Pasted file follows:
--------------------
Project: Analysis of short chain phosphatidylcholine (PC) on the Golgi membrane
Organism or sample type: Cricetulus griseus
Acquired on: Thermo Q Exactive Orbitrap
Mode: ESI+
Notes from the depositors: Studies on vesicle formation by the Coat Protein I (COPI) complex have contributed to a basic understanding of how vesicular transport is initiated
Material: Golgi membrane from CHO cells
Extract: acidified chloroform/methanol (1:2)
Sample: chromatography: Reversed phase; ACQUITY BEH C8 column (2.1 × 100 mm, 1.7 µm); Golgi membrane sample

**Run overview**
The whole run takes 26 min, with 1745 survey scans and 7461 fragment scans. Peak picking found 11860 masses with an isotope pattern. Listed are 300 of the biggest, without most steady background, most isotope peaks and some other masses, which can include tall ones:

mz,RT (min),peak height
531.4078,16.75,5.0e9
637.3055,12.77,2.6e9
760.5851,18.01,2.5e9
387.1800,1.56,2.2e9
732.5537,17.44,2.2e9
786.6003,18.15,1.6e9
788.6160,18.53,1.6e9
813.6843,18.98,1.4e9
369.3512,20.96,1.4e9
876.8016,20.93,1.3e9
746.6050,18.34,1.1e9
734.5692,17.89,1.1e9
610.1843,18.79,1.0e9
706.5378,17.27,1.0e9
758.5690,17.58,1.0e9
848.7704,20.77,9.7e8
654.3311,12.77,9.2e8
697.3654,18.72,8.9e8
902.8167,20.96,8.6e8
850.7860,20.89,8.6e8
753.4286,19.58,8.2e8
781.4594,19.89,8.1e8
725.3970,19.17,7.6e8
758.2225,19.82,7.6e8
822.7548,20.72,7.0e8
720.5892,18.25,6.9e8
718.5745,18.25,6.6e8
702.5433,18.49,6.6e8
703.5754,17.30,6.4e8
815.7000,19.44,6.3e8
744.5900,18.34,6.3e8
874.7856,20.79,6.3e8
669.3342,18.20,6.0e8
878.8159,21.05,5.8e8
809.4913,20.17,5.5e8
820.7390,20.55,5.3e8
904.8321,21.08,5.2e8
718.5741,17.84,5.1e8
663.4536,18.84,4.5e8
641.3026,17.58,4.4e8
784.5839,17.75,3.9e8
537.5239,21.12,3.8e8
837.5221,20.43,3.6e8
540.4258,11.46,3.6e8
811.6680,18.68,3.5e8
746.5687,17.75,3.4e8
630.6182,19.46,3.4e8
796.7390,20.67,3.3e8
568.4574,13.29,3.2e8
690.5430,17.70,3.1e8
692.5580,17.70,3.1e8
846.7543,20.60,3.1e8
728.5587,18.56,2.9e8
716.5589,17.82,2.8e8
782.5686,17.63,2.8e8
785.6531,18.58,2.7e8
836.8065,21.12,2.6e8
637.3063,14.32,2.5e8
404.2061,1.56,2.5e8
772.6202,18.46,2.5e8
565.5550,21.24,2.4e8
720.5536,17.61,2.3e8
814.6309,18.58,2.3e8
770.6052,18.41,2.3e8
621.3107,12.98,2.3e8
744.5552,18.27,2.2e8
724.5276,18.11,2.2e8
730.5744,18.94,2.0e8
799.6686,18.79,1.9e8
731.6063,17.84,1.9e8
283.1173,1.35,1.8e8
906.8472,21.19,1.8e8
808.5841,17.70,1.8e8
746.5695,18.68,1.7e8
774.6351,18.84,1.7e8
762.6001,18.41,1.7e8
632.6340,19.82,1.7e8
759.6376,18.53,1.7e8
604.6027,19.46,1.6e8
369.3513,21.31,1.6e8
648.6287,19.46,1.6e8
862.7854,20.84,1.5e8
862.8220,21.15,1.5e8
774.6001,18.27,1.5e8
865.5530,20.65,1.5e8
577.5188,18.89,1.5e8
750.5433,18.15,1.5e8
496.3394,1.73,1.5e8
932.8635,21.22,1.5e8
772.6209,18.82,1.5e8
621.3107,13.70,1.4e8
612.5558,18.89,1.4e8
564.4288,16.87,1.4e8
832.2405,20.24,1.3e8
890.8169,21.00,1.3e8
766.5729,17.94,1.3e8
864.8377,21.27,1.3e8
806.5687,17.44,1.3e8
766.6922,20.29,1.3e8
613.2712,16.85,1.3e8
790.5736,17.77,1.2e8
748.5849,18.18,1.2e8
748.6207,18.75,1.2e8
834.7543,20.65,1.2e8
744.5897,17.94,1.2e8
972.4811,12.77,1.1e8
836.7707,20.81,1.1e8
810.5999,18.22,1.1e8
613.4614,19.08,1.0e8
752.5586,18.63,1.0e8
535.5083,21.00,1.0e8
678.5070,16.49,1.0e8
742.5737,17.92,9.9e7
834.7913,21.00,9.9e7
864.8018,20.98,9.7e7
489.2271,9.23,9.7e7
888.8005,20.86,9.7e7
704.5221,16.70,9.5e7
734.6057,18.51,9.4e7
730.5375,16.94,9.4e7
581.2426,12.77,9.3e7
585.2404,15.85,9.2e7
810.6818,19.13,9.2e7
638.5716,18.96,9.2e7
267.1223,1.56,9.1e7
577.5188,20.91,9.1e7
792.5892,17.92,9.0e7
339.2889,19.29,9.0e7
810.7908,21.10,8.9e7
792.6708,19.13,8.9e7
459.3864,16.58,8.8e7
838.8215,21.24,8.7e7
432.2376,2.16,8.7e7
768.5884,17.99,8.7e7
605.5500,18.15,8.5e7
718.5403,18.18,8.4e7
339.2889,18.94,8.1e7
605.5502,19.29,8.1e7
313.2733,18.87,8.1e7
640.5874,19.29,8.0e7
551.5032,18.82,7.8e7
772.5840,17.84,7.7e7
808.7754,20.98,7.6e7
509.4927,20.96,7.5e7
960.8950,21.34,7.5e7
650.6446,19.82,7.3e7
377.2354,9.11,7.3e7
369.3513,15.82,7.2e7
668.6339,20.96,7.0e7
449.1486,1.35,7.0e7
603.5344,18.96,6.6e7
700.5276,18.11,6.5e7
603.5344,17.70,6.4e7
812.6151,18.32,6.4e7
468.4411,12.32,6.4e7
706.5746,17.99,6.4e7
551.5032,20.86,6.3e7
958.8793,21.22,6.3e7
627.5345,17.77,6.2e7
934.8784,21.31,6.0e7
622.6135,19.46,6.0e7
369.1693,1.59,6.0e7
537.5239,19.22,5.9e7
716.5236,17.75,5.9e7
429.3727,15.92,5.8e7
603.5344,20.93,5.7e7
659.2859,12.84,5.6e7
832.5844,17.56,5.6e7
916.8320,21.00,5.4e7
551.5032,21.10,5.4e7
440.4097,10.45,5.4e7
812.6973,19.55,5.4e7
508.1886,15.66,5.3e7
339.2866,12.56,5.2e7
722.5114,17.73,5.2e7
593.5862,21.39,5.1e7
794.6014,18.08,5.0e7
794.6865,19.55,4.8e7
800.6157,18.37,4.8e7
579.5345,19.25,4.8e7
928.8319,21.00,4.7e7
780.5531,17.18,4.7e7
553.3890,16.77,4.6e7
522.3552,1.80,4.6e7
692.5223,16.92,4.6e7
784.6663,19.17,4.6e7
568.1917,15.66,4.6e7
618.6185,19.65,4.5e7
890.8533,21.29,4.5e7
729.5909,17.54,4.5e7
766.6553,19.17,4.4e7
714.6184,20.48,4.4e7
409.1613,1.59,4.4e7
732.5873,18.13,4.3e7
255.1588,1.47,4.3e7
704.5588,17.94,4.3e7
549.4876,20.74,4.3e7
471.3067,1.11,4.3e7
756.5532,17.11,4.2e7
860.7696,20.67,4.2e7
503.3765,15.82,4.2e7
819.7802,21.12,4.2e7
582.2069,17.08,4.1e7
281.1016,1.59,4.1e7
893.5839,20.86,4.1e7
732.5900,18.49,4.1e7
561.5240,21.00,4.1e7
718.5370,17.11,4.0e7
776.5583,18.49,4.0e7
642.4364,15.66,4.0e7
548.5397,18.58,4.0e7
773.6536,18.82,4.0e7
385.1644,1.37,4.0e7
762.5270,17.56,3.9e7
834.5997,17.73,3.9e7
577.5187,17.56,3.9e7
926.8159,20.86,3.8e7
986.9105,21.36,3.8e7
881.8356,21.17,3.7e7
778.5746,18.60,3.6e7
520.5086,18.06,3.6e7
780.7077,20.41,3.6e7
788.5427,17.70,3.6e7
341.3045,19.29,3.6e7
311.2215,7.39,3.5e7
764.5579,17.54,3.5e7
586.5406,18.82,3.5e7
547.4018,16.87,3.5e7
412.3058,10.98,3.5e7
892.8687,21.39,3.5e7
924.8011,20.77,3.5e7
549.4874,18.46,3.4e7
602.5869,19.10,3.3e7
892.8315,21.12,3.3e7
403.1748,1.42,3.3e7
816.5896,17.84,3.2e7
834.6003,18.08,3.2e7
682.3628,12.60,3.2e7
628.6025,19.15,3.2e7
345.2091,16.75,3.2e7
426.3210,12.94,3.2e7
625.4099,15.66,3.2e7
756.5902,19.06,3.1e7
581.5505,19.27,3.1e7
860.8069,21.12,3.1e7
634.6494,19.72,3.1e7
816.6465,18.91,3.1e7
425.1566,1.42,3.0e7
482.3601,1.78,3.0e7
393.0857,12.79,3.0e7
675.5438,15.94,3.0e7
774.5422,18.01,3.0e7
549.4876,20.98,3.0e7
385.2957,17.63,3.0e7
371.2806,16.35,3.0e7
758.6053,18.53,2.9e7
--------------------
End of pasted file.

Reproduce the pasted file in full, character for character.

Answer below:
Project: Analysis of short chain phosphatidylcholine (PC) on the Golgi membrane
Organism or sample type: Cricetulus griseus
Acquired on: Thermo Q Exactive Orbitrap
Mode: ESI+
Notes from the depositors: Studies on vesicle formation by the Coat Protein I (COPI) complex have contributed to a basic understanding of how vesicular transport is initiated
Material: Golgi membrane from CHO cells
Extract: acidified chloroform/methanol (1:2)
Sample: chromatography: Reversed phase; ACQUITY BEH C8 column (2.1 × 100 mm, 1.7 µm); Golgi membrane sample

**Run overview**
The whole run takes 26 min, with 1745 survey scans and 7461 fragment scans. Peak picking found 11860 masses with an isotope pattern. Listed are 300 of the biggest, without most steady background, most isotope peaks and some other masses, which can include tall ones:

mz,RT (min),peak height
531.4078,16.75,5.0e9
637.3055,12.77,2.6e9
760.5851,18.01,2.5e9
387.1800,1.56,2.2e9
732.5537,17.44,2.2e9
786.6003,18.15,1.6e9
788.6160,18.53,1.6e9
813.6843,18.98,1.4e9
369.3512,20.96,1.4e9
876.8016,20.93,1.3e9
746.6050,18.34,1.1e9
734.5692,17.89,1.1e9
610.1843,18.79,1.0e9
706.5378,17.27,1.0e9
758.5690,17.58,1.0e9
848.7704,20.77,9.7e8
654.3311,12.77,9.2e8
697.3654,18.72,8.9e8
902.8167,20.96,8.6e8
850.7860,20.89,8.6e8
753.4286,19.58,8.2e8
781.4594,19.89,8.1e8
725.3970,19.17,7.6e8
758.2225,19.82,7.6e8
822.7548,20.72,7.0e8
720.5892,18.25,6.9e8
718.5745,18.25,6.6e8
702.5433,18.49,6.6e8
703.5754,17.30,6.4e8
815.7000,19.44,6.3e8
744.5900,18.34,6.3e8
874.7856,20.79,6.3e8
669.3342,18.20,6.0e8
878.8159,21.05,5.8e8
809.4913,20.17,5.5e8
820.7390,20.55,5.3e8
904.8321,21.08,5.2e8
718.5741,17.84,5.1e8
663.4536,18.84,4.5e8
641.3026,17.58,4.4e8
784.5839,17.75,3.9e8
537.5239,21.12,3.8e8
837.5221,20.43,3.6e8
540.4258,11.46,3.6e8
811.6680,18.68,3.5e8
746.5687,17.75,3.4e8
630.6182,19.46,3.4e8
796.7390,20.67,3.3e8
568.4574,13.29,3.2e8
690.5430,17.70,3.1e8
692.5580,17.70,3.1e8
846.7543,20.60,3.1e8
728.5587,18.56,2.9e8
716.5589,17.82,2.8e8
782.5686,17.63,2.8e8
785.6531,18.58,2.7e8
836.8065,21.12,2.6e8
637.3063,14.32,2.5e8
404.2061,1.56,2.5e8
772.6202,18.46,2.5e8
565.5550,21.24,2.4e8
720.5536,17.61,2.3e8
814.6309,18.58,2.3e8
770.6052,18.41,2.3e8
621.3107,12.98,2.3e8
744.5552,18.27,2.2e8
724.5276,18.11,2.2e8
730.5744,18.94,2.0e8
799.6686,18.79,1.9e8
731.6063,17.84,1.9e8
283.1173,1.35,1.8e8
906.8472,21.19,1.8e8
808.5841,17.70,1.8e8
746.5695,18.68,1.7e8
774.6351,18.84,1.7e8
762.6001,18.41,1.7e8
632.6340,19.82,1.7e8
759.6376,18.53,1.7e8
604.6027,19.46,1.6e8
369.3513,21.31,1.6e8
648.6287,19.46,1.6e8
862.7854,20.84,1.5e8
862.8220,21.15,1.5e8
774.6001,18.27,1.5e8
865.5530,20.65,1.5e8
577.5188,18.89,1.5e8
750.5433,18.15,1.5e8
496.3394,1.73,1.5e8
932.8635,21.22,1.5e8
772.6209,18.82,1.5e8
621.3107,13.70,1.4e8
612.5558,18.89,1.4e8
564.4288,16.87,1.4e8
832.2405,20.24,1.3e8
890.8169,21.00,1.3e8
766.5729,17.94,1.3e8
864.8377,21.27,1.3e8
806.5687,17.44,1.3e8
766.6922,20.29,1.3e8
613.2712,16.85,1.3e8
790.5736,17.77,1.2e8
748.5849,18.18,1.2e8
748.6207,18.75,1.2e8
834.7543,20.65,1.2e8
744.5897,17.94,1.2e8
972.4811,12.77,1.1e8
836.7707,20.81,1.1e8
810.5999,18.22,1.1e8
613.4614,19.08,1.0e8
752.5586,18.63,1.0e8
535.5083,21.00,1.0e8
678.5070,16.49,1.0e8
742.5737,17.92,9.9e7
834.7913,21.00,9.9e7
864.8018,20.98,9.7e7
489.2271,9.23,9.7e7
888.8005,20.86,9.7e7
704.5221,16.70,9.5e7
734.6057,18.51,9.4e7
730.5375,16.94,9.4e7
581.2426,12.77,9.3e7
585.2404,15.85,9.2e7
810.6818,19.13,9.2e7
638.5716,18.96,9.2e7
267.1223,1.56,9.1e7
577.5188,20.91,9.1e7
792.5892,17.92,9.0e7
339.2889,19.29,9.0e7
810.7908,21.10,8.9e7
792.6708,19.13,8.9e7
459.3864,16.58,8.8e7
838.8215,21.24,8.7e7
432.2376,2.16,8.7e7
768.5884,17.99,8.7e7
605.5500,18.15,8.5e7
718.5403,18.18,8.4e7
339.2889,18.94,8.1e7
605.5502,19.29,8.1e7
313.2733,18.87,8.1e7
640.5874,19.29,8.0e7
551.5032,18.82,7.8e7
772.5840,17.84,7.7e7
808.7754,20.98,7.6e7
509.4927,20.96,7.5e7
960.8950,21.34,7.5e7
650.6446,19.82,7.3e7
377.2354,9.11,7.3e7
369.3513,15.82,7.2e7
668.6339,20.96,7.0e7
449.1486,1.35,7.0e7
603.5344,18.96,6.6e7
700.5276,18.11,6.5e7
603.5344,17.70,6.4e7
812.6151,18.32,6.4e7
468.4411,12.32,6.4e7
706.5746,17.99,6.4e7
551.5032,20.86,6.3e7
958.8793,21.22,6.3e7
627.5345,17.77,6.2e7
934.8784,21.31,6.0e7
622.6135,19.46,6.0e7
369.1693,1.59,6.0e7
537.5239,19.22,5.9e7
716.5236,17.75,5.9e7
429.3727,15.92,5.8e7
603.5344,20.93,5.7e7
659.2859,12.84,5.6e7
832.5844,17.56,5.6e7
916.8320,21.00,5.4e7
551.5032,21.10,5.4e7
440.4097,10.45,5.4e7
812.6973,19.55,5.4e7
508.1886,15.66,5.3e7
339.2866,12.56,5.2e7
722.5114,17.73,5.2e7
593.5862,21.39,5.1e7
794.6014,18.08,5.0e7
794.6865,19.55,4.8e7
800.6157,18.37,4.8e7
579.5345,19.25,4.8e7
928.8319,21.00,4.7e7
780.5531,17.18,4.7e7
553.3890,16.77,4.6e7
522.3552,1.80,4.6e7
692.5223,16.92,4.6e7
784.6663,19.17,4.6e7
568.1917,15.66,4.6e7
618.6185,19.65,4.5e7
890.8533,21.29,4.5e7
729.5909,17.54,4.5e7
766.6553,19.17,4.4e7
714.6184,20.48,4.4e7
409.1613,1.59,4.4e7
732.5873,18.13,4.3e7
255.1588,1.47,4.3e7
704.5588,17.94,4.3e7
549.4876,20.74,4.3e7
471.3067,1.11,4.3e7
756.5532,17.11,4.2e7
860.7696,20.67,4.2e7
503.3765,15.82,4.2e7
819.7802,21.12,4.2e7
582.2069,17.08,4.1e7
281.1016,1.59,4.1e7
893.5839,20.86,4.1e7
732.5900,18.49,4.1e7
561.5240,21.00,4.1e7
718.5370,17.11,4.0e7
776.5583,18.49,4.0e7
642.4364,15.66,4.0e7
548.5397,18.58,4.0e7
773.6536,18.82,4.0e7
385.1644,1.37,4.0e7
762.5270,17.56,3.9e7
834.5997,17.73,3.9e7
577.5187,17.56,3.9e7
926.8159,20.86,3.8e7
986.9105,21.36,3.8e7
881.8356,21.17,3.7e7
778.5746,18.60,3.6e7
520.5086,18.06,3.6e7
780.7077,20.41,3.6e7
788.5427,17.70,3.6e7
341.3045,19.29,3.6e7
311.2215,7.39,3.5e7
764.5579,17.54,3.5e7
586.5406,18.82,3.5e7
547.4018,16.87,3.5e7
412.3058,10.98,3.5e7
892.8687,21.39,3.5e7
924.8011,20.77,3.5e7
549.4874,18.46,3.4e7
602.5869,19.10,3.3e7
892.8315,21.12,3.3e7
403.1748,1.42,3.3e7
816.5896,17.84,3.2e7
834.6003,18.08,3.2e7
682.3628,12.60,3.2e7
628.6025,19.15,3.2e7
345.2091,16.75,3.2e7
426.3210,12.94,3.2e7
625.4099,15.66,3.2e7
756.5902,19.06,3.1e7
581.5505,19.27,3.1e7
860.8069,21.12,3.1e7
634.6494,19.72,3.1e7
816.6465,18.91,3.1e7
425.1566,1.42,3.0e7
482.3601,1.78,3.0e7
393.0857,12.79,3.0e7
675.5438,15.94,3.0e7
774.5422,18.01,3.0e7
549.4876,20.98,3.0e7
385.2957,17.63,3.0e7
371.2806,16.35,3.0e7
758.6053,18.53,2.9e7